November 22, 2017

F.A.Q.s

If you have not purchased or even thought about acquiring life insurance, now may be the time to consider it.

Check out some of these guidelines to see if you’re prepared to obtain a life insurance policy.

Q: Why should I purchase life insurance?

A: Life insurance will provide cash to your family once you pass away. The money (death benefit) can assist your beneficiary with daily expenses, covering the mortgage and other outstanding loans and more. One of the benefits of life insurance is that your beneficiary will not have to pay federal income taxes on the money allotted to them.

Q: What is the level of life insurance I should buy?

A: Keep in mind that all individuals will have different needs. The main factors to consider will be your financial responsibilities and sources of income. While figures vary, a number of analysts suggest that you have a life policy that can pay a benefit equal to seven to 10 times your annual income.

Q: How many different life policies are there?

A: The two basic types of life insurance are term and permanent.

With permanent insurance, your beneficiary is paid whenever you may die, while term coverage pays your beneficiary should you pass away during a certain period of time.

Q: How would you define permanent insurance?

A: Permanent (cash value) coverage offers lifelong protection as long as premiums are met. The policy may build up cash value over time and the cash grows tax deferred. Cash value means the amount available if you cancel your policy prior to death. Face value is the amount of money to be paid to your beneficiary should you die. Your beneficiary will not receive the cash value of your policy.

There are different types of cash values, which include:

  • Whole life – This is the most traditional type of cash value insurance. In most cases, premiums and death benefits remain the same over the life of the policy. The policy’s cash value increases at a fixed rate.
  • Variable life – With a variable life policy you can select from different investments offering various risks and rewards, stocks, bonds, combination accounts, or options that guarantee principal and interest. Death benefits and cash value will differ depending on the performance of the investments you choose. By law, you’ll be provided with a prospectus for variable life insurance. This prospectus includes financial statements and outline investment objectives, operating expenses, and risks. Keep in mind the cash value of a variable life policy is not guaranteed. If the market doesn’t do well, the cash value and death benefit can drop, although a number of policies guarantee that the death benefit won’t decline below a certain level.
  • Universal life – This gives you flexibility in setting premium payments and the death benefit. Changes must be made within certain guidelines set by the policy; to increase a death benefit, the insurer usually requires evidence of continued good health. A universal life policy can have a variable component.

Q: How would you define term insurance?

A: Term insurance gives you protection for a defined period of time from one to 10, 20, or even 30 years and pays benefits only if you die during that time frame. Term insurance is often used to cover financial obligations that will be removed over time, such as tuition or mortgage payments.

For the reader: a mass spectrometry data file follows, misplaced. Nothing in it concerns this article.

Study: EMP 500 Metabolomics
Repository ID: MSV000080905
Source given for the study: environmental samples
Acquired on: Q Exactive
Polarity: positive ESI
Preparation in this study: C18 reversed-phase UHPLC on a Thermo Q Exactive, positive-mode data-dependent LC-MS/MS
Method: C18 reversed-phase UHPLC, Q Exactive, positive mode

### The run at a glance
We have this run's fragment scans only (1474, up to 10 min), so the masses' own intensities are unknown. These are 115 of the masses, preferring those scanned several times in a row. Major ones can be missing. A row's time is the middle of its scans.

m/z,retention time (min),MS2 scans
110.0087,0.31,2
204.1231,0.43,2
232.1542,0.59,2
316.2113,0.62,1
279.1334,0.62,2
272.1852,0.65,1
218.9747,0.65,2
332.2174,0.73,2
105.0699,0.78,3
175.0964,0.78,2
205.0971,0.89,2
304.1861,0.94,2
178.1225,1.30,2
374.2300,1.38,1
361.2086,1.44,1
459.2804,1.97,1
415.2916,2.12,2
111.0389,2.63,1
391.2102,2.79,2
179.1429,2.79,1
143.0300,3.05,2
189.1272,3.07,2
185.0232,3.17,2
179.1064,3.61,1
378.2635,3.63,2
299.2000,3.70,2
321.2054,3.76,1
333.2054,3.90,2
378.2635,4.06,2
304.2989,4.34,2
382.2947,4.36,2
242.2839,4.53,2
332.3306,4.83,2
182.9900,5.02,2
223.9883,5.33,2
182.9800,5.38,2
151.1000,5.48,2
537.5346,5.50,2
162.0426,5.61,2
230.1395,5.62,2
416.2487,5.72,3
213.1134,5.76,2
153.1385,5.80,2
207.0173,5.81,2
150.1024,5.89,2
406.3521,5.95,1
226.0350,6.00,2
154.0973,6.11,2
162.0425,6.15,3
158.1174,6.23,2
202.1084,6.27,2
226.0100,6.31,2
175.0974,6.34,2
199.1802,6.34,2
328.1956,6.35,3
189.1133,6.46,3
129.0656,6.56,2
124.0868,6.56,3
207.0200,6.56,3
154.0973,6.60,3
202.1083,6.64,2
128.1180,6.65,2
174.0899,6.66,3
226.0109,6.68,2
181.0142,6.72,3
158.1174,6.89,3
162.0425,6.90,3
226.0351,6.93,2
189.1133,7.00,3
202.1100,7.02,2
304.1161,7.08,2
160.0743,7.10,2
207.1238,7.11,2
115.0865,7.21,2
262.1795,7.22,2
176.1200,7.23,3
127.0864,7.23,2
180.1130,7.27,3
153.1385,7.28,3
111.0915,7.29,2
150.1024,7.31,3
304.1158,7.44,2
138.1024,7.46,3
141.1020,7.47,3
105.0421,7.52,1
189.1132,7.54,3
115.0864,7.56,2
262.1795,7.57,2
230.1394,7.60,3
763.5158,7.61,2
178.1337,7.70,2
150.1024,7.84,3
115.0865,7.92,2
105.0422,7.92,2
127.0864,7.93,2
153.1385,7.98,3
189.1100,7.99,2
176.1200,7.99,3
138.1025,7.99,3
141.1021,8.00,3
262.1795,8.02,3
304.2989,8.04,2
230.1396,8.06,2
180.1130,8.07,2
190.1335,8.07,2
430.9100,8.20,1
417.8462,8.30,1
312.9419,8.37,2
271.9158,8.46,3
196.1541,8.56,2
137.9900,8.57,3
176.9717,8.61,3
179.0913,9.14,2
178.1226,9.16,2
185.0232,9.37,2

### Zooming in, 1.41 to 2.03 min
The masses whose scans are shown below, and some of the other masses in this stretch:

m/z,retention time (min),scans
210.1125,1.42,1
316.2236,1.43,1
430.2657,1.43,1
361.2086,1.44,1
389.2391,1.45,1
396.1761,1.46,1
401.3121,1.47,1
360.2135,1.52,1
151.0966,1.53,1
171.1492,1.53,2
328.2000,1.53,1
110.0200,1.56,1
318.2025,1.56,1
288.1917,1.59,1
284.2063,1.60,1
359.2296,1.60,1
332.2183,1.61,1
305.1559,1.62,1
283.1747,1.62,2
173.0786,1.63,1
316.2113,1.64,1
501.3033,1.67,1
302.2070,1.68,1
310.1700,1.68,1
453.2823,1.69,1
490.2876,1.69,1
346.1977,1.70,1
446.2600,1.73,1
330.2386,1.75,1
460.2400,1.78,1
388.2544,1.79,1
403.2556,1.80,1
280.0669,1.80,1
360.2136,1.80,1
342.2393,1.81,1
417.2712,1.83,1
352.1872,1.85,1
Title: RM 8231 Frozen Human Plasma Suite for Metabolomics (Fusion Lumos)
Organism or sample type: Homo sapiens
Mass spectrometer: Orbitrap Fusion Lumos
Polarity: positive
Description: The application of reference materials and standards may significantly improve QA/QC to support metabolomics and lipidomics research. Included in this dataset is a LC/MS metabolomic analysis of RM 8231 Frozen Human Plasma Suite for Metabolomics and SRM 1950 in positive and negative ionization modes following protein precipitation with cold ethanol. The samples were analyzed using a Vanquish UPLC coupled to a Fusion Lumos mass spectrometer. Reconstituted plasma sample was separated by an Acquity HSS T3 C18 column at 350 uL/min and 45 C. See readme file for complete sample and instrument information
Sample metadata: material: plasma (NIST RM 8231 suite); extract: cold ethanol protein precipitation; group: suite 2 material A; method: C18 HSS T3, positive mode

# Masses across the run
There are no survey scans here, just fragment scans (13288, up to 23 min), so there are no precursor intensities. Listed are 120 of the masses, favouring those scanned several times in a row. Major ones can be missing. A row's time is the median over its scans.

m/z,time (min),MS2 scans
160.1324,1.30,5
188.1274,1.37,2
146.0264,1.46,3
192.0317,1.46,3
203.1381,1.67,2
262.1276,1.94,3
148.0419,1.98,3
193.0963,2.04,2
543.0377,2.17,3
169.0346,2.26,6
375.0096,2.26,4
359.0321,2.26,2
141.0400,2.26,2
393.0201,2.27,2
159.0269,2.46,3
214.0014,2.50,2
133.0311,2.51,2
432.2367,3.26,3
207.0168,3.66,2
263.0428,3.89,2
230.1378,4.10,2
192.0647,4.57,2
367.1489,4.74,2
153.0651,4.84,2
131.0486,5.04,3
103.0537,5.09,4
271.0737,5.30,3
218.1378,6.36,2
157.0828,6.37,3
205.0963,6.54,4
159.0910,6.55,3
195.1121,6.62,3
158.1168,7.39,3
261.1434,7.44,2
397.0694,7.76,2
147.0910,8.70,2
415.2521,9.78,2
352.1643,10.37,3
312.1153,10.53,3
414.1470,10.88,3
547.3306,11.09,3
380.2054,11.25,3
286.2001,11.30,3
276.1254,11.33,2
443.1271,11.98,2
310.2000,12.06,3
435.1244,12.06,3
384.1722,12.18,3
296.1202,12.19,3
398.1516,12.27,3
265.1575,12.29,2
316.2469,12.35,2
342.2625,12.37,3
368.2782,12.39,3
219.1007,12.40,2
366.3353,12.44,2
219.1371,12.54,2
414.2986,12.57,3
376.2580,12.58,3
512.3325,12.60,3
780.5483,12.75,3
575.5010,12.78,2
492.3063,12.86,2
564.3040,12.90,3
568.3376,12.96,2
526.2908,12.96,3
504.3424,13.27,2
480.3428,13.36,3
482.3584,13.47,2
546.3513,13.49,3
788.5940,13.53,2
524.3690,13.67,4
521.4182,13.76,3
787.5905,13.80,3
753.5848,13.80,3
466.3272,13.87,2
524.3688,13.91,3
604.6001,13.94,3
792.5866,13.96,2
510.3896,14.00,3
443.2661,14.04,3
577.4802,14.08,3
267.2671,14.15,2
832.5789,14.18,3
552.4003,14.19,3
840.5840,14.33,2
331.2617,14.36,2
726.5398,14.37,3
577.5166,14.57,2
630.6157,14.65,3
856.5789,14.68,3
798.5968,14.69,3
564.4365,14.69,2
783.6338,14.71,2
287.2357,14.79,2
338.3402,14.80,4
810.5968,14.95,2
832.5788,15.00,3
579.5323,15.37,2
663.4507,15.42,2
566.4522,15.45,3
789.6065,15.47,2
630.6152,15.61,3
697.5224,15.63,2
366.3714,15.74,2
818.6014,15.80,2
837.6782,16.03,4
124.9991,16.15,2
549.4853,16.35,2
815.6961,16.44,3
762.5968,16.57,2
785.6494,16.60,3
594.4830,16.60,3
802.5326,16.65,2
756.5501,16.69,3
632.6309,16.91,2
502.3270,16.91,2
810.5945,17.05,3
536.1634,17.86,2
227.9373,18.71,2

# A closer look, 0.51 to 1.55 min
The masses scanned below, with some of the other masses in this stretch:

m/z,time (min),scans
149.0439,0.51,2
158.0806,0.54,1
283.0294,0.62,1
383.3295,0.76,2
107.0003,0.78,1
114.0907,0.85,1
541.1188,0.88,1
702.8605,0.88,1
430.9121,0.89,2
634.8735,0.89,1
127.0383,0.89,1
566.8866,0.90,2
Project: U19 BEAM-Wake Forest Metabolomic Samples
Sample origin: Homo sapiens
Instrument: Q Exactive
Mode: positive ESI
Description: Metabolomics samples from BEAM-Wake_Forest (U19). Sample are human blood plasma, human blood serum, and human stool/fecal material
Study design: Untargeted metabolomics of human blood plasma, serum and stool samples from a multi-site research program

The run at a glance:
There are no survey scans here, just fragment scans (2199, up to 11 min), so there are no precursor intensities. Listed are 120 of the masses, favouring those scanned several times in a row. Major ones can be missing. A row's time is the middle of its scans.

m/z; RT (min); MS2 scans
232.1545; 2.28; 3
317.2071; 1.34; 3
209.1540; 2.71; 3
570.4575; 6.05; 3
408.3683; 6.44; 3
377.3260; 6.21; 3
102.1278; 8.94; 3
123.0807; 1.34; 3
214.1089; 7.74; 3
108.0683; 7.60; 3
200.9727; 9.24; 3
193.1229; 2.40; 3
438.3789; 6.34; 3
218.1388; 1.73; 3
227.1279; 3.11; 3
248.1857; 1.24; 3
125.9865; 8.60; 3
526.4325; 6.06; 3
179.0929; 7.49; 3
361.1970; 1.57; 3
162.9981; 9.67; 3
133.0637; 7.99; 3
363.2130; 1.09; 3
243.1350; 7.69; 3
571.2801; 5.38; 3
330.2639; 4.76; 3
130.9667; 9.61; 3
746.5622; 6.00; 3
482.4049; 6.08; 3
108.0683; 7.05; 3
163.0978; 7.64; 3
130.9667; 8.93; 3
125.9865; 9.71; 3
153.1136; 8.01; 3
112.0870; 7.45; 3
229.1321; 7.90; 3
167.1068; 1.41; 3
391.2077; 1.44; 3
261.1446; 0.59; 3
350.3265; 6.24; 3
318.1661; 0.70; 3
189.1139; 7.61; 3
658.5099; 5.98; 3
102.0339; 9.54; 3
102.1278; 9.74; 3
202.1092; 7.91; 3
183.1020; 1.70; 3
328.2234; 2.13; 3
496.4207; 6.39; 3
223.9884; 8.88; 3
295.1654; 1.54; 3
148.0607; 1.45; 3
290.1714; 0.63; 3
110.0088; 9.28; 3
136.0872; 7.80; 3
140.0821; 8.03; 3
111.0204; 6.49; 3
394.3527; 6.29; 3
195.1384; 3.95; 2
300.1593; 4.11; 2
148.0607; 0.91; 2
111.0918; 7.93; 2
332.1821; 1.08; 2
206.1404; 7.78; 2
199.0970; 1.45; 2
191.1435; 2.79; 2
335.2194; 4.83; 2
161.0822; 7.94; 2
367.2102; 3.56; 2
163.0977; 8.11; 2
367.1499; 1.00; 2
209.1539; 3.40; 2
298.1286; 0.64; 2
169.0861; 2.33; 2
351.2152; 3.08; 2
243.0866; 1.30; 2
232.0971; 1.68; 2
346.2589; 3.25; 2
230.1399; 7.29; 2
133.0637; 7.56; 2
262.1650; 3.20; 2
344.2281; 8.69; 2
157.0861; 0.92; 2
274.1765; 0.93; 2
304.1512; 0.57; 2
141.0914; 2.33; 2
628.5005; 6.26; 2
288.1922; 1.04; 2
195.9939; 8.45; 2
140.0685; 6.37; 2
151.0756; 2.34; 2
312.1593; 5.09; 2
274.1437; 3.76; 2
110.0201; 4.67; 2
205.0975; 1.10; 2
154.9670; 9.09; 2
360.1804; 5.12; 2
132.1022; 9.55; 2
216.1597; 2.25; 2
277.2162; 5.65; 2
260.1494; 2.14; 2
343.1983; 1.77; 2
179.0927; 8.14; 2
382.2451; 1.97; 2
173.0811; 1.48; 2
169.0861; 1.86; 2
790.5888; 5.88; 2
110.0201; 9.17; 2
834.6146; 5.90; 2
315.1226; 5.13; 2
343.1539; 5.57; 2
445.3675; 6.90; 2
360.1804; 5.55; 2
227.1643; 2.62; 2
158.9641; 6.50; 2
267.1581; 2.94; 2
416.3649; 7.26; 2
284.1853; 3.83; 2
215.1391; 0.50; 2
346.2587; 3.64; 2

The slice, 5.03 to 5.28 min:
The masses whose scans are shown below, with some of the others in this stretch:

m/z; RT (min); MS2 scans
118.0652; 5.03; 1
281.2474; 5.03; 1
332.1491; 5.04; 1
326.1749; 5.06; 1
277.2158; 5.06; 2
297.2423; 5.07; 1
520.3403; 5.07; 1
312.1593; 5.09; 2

Premiums for term insurance either can be fixed for the length of the term or can increase at a point marked in the policy. They also can be less costly than for a cash value policy.

Term policies can include a return of premium benefit that will refund all or a portion of the premiums paid at the end of a term if no death benefit was paid. Term policies with this feature are more costly than those without.

A number of term policies can be renewed at the end of a term. However, premium rates will usually go up at the time of renewal. Many policies want evidence of insurability to qualify for renewal at the cheapest rates. When the term is completed, you also may be able to convert the policy to a cash value policy. Term policies in many cases do not build up a cash value, but policies with a return of premium benefit will have a small cash value.

Q: What occurs if I miss a payment?

A: Should you miss a premium payment, in most cases you will have a 30 or 31 day grace period whereby to make your payment without consequences.

If you pass away during the grace period, your beneficiary will get the death benefit without the overdue premium. However, the policy will lapse (terminate) if you don’t make your payment by the end of the grace period. If you own a cash value policy, your company with your approval can draw from your policy’s cash value to pay the premium. This method of keeping your policy active can work only as long as your cash value remains.

Q: What happens if my policy lapses?

A: Some life insurance contracts will allow you to reinstate a lapsed policy during a certain time frame. However, you must prove insurability, pay all overdue premiums (plus interest), and make sure any outstanding policy loans are taken care of.

Along with the death benefit, there other features you should be aware of when contemplating a life insurance policy?

A number of policies offer purchase options or riders. Some riders let you purchase more insurance without taking a medical exam; others waive premiums if you become disabled.

Some companies offer accelerated benefits, which also go by living benefits. An accelerated benefits rider allows you, under some conditions, to receive the death benefits of your life insurance policy prior to your death. Such conditions may include terminal or catastrophic illness, confinement to a nursing home, or need of other long-term care needs.

Finally, some policies offer an accidental death benefit that pays an additional amount if death happens as a result of an accident.